White Coat Underground

Walking away

Mrs. Pal registered the kiddo for kindergarten this week. What a kick in the gut. The first time she went to a pre-school class without us, I cried, so what’s going to happen when she gets on the bus?

The other day we were watching TV, and she said, “You know that Jonas brother with the straight hair? I love him! He’s. So. HANDSOME!”

Ugh.

Of course, she still insists that I cuddle her at night. What do you do with this kind of love? The other day I told her, “I’m so happy we’re having so much fun this weekend. What about you?”

“Me too, Daddy, cuz we never see each other during the week, right?”

Ugh.

My wife feels guilty when she is too busy to spend a lot of time with the kid during the day. I feel guilty when I don’t see her for a couple of days, but I also feel guilty if I skip work to hang out. The economy sucks, right? You can’t just blow off work.

But I know soon enough she won’t really notice if I leave early or come home late. She’ll have her own thing going on, whether it’s singing a song I didn’t teach her, or swooning over some other Jonas brother, or worse, a real boy.

This is the first time I’ve been a dad, so I don’t know all the right answers. I only know that when I’m not with her, it hurts. But I know that some day she will walk away, smiling.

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Comments

  1. #1 Rev Matt
    March 12, 2009

    That is indeed rough. My 5 year old was telling me yesterday she had a boyfriend, and I was worried it was one of the kids in her preschool class, but it turned out to be Danny Phantom.

  2. #2 D. C. Sessions
    March 12, 2009

    This is the first time I’ve been a dad, so I don’t know all the right answers. I only know that when I’m not with her, it hurts. But I know that some day she will walk away, smiling.

    And then she’ll look back over her shoulder and you melt all over again. Time to play Joni Mitchell, PAL. If you can take the time, read Kohelet too — it winds up to some very good advice.

    I’ll say it again: my own daughter somehow acquired the great wisdom very young to simply live the stage of life she’s in — she has never wanted to be older or younger than she was at the moment, and has made the most of each phase as she traveled through it. She taught that to me, and it’s a gift beyond price.

    May yours be as wise, and may you have joy in every moment of your lives.

  3. #3 Dianne
    March 12, 2009

    But I know that some day she will walk away, smiling.

    It hurts but remember that having your kid walk away smiling is success.

  4. #4 darlene
    March 12, 2009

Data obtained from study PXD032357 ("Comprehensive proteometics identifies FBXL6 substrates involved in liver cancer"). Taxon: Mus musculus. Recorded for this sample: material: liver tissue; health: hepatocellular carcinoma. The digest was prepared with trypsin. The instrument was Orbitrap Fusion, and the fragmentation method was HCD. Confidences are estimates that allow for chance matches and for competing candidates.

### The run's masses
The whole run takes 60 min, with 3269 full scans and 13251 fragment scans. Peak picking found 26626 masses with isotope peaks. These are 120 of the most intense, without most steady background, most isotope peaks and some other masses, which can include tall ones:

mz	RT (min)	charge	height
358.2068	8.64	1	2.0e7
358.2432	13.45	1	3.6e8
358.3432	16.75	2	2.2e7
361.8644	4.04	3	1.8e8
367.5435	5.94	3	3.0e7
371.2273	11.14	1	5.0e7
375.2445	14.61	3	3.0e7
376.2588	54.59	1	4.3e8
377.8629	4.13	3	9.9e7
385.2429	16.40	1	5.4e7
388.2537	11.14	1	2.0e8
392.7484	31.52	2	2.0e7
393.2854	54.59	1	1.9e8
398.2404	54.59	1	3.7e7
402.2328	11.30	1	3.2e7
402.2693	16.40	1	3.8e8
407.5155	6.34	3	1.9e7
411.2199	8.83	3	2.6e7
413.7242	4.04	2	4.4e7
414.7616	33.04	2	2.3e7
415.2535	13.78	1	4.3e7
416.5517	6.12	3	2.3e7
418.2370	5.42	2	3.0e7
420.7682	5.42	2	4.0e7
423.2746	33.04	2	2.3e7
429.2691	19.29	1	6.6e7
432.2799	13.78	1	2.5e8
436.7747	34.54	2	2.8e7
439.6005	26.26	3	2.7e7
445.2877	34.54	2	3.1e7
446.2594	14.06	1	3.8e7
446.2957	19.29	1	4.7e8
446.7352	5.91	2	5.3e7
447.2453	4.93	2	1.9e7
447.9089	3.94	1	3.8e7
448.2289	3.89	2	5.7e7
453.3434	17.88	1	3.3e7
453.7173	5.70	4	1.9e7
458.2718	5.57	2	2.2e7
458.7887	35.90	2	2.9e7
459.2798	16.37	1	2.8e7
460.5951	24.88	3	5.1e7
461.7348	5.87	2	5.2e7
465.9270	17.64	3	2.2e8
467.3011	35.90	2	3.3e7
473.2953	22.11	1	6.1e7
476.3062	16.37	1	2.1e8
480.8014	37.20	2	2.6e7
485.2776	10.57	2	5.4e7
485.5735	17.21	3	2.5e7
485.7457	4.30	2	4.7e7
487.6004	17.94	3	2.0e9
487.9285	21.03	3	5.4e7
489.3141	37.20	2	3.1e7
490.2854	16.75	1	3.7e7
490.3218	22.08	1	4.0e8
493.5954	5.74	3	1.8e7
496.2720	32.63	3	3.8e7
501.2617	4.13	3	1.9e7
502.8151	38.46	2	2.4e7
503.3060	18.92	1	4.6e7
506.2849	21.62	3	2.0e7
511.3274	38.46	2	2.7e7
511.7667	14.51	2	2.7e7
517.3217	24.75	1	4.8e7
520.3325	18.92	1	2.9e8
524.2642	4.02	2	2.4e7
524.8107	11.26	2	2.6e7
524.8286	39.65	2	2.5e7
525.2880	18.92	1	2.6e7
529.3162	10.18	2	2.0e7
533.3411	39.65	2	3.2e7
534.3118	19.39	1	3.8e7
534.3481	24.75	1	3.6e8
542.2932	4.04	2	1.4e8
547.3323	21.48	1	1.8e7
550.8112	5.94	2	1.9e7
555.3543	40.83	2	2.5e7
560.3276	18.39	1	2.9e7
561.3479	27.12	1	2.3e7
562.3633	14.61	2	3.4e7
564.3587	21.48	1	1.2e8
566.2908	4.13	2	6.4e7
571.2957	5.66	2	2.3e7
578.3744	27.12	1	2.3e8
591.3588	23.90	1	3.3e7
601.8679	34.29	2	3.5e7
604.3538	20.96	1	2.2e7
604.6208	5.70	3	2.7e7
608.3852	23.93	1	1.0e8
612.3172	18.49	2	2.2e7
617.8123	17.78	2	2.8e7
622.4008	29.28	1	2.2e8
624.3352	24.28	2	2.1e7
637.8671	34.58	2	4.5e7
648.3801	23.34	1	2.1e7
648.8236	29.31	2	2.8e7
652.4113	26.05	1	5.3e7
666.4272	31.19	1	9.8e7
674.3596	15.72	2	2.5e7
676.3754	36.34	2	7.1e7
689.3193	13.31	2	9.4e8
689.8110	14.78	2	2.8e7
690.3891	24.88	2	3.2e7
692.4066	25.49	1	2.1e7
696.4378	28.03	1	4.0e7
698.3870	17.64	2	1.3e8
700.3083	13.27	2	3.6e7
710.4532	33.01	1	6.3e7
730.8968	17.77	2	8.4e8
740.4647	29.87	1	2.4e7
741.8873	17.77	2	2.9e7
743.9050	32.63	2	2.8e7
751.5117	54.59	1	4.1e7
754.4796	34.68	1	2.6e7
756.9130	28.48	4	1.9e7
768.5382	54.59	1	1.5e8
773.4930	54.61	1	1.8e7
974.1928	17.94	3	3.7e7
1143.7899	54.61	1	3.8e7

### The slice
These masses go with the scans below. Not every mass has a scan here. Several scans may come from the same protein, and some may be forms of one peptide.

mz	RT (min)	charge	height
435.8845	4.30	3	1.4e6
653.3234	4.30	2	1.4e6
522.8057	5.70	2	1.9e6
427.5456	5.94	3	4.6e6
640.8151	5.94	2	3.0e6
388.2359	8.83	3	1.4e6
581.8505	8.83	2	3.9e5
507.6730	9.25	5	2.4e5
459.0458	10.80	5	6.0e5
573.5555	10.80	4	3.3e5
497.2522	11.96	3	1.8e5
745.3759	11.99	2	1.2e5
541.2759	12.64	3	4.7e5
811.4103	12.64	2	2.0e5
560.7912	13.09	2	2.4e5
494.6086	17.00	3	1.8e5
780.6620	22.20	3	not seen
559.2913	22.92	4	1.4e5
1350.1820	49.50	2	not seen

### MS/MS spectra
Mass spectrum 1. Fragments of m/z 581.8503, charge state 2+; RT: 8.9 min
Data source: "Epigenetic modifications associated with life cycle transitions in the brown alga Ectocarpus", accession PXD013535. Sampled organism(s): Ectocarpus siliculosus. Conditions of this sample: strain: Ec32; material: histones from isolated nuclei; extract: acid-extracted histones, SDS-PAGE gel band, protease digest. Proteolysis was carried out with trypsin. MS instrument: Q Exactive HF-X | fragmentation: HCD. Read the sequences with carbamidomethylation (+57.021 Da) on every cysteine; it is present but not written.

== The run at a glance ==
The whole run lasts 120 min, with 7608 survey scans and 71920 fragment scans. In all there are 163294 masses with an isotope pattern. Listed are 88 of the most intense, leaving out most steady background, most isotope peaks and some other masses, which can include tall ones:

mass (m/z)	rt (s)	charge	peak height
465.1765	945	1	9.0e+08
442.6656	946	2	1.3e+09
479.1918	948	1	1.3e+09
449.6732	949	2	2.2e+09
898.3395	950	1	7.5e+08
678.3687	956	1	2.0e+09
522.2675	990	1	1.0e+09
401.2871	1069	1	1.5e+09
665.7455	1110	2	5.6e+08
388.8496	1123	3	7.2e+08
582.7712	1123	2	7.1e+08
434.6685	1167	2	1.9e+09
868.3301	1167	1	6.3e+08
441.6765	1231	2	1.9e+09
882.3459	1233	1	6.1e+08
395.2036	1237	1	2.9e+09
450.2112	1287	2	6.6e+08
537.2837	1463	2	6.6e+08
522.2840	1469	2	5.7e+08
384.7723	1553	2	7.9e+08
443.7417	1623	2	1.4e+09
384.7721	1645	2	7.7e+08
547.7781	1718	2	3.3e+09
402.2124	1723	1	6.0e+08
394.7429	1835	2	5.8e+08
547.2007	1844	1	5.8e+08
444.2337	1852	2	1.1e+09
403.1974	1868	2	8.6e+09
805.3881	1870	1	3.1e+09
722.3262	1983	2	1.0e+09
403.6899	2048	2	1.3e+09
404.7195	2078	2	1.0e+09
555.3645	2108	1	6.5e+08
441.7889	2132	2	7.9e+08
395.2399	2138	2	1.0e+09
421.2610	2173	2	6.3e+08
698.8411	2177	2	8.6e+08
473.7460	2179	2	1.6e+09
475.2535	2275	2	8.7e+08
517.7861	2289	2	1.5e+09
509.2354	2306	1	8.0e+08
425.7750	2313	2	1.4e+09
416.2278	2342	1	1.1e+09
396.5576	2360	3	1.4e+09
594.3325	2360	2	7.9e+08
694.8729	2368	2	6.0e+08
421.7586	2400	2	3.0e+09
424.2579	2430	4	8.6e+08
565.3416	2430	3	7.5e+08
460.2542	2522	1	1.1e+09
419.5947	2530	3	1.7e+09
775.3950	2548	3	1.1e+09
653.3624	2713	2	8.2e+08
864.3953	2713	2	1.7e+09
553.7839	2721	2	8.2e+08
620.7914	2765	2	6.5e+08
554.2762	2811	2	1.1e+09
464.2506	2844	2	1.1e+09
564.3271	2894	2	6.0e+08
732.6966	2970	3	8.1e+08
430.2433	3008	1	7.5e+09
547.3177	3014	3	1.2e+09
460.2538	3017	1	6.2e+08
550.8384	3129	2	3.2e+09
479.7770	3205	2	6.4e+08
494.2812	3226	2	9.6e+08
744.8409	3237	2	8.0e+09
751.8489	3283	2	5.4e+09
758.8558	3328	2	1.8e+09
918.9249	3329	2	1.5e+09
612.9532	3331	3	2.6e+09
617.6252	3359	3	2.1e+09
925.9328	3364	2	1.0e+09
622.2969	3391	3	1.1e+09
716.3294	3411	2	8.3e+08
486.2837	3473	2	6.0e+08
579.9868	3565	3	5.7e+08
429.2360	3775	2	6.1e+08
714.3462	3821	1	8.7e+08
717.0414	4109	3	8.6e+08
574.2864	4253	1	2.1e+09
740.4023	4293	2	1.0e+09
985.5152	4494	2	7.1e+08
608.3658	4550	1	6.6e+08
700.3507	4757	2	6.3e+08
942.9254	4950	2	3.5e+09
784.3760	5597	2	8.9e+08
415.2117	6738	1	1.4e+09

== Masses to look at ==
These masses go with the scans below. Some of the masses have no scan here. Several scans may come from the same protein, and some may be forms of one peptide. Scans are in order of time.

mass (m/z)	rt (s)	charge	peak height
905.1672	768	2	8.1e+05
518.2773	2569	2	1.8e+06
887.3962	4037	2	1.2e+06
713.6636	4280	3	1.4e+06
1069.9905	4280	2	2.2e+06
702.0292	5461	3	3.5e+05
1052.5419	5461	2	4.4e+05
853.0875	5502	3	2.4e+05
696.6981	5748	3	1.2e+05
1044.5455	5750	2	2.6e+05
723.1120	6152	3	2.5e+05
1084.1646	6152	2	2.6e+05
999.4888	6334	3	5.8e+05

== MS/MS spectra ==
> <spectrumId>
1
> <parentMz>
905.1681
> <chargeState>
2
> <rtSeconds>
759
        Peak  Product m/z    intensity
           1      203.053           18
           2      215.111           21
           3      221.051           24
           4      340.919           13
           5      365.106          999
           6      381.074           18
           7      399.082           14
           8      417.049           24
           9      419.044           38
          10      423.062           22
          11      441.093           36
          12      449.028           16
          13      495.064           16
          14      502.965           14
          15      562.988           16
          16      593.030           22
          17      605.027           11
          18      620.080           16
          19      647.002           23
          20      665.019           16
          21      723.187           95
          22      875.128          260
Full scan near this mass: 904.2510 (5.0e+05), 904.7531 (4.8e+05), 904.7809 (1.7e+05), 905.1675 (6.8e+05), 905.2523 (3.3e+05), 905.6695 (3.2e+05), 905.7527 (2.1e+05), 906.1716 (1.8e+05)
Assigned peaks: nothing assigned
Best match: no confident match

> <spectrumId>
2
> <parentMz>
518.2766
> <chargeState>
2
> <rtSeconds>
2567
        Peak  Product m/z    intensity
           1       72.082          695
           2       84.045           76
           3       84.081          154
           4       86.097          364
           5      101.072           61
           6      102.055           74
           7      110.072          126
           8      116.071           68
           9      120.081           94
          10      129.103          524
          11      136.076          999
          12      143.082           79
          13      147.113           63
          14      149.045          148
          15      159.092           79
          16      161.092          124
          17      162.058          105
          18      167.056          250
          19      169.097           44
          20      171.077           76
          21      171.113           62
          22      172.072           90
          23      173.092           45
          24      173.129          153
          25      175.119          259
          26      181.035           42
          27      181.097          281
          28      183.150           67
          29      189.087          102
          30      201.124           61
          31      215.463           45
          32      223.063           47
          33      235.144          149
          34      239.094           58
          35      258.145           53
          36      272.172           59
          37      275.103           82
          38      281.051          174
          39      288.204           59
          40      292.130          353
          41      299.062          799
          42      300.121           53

“But I know soon enough she won’t really notice if I leave early or come home late. She’ll have her own thing going on, whether it’s singing a song I didn’t teach her, or swooning over some other Jonas brother, or worse, a real boy.”

    Trust me, she will notice. You may not notice her noticing, but she will.

    My Dad used to tell me that no one, on their death bed, wishes they had spent more time in the office. So take time off when you can.

    They don’t listen to what we say, but they always notice what we do… :)

  5. #5 D. C. Sessions
    March 12, 2009

    My Dad used to tell me that no one, on their death bed, wishes they had spent more time in the office. So take time off when you can.

    The industrial variant (and I’ve had several good bosses who told us this) is:

    “Everything we’re doing here will, at best, be in a landfill ten years from now. Don’t you have something more important to do with your time?”

    OK, so Our Host’s work is on a higher level. Still …

  6. #6 The Perky Skeptic
    March 12, 2009

    :sniffle:

    I know just how you feel. And then on the converse, I wonder if my boy will EVER get to a level at which he will be able to live on his own. And then I feel guilty for feeling suffocated by parenthood. And then I remember I’ve got a RAGING COLD and to lay off myself! ;)

    I’m going to go play with Facebook Pet Society now. It’s so much simpler than real life.

  7. #7 Donna B.
    March 12, 2009

    The photo reminds me of a painting I bought at a starving artists sale, when my daughter was about the age yours is now.

    In the background was a large city, tall buildings. The foreground was a small girl with a doll in her left hand facing the city. The painting “spoke” powerfully to me. Unfortunately, it was lost in a house fire.

    But I never forgot that I had to prepare my children to face the world without me. For a few years after the last child left home, I thought maybe I’d done that too well. They came back for short visits on holidays, but it was obvious they didn’t need me and I definitely suffered empty nest syndrome.

    Now they are in their 30s and I call them for advice.

  8. #8 MarkH
    March 12, 2009

    You’re such a softy. We’re going to have to toughen you up Pal.

  9. #9 Steve S
    March 12, 2009

    She’ll always be your little girl and you’ll always be her daddy. Same thing with boys.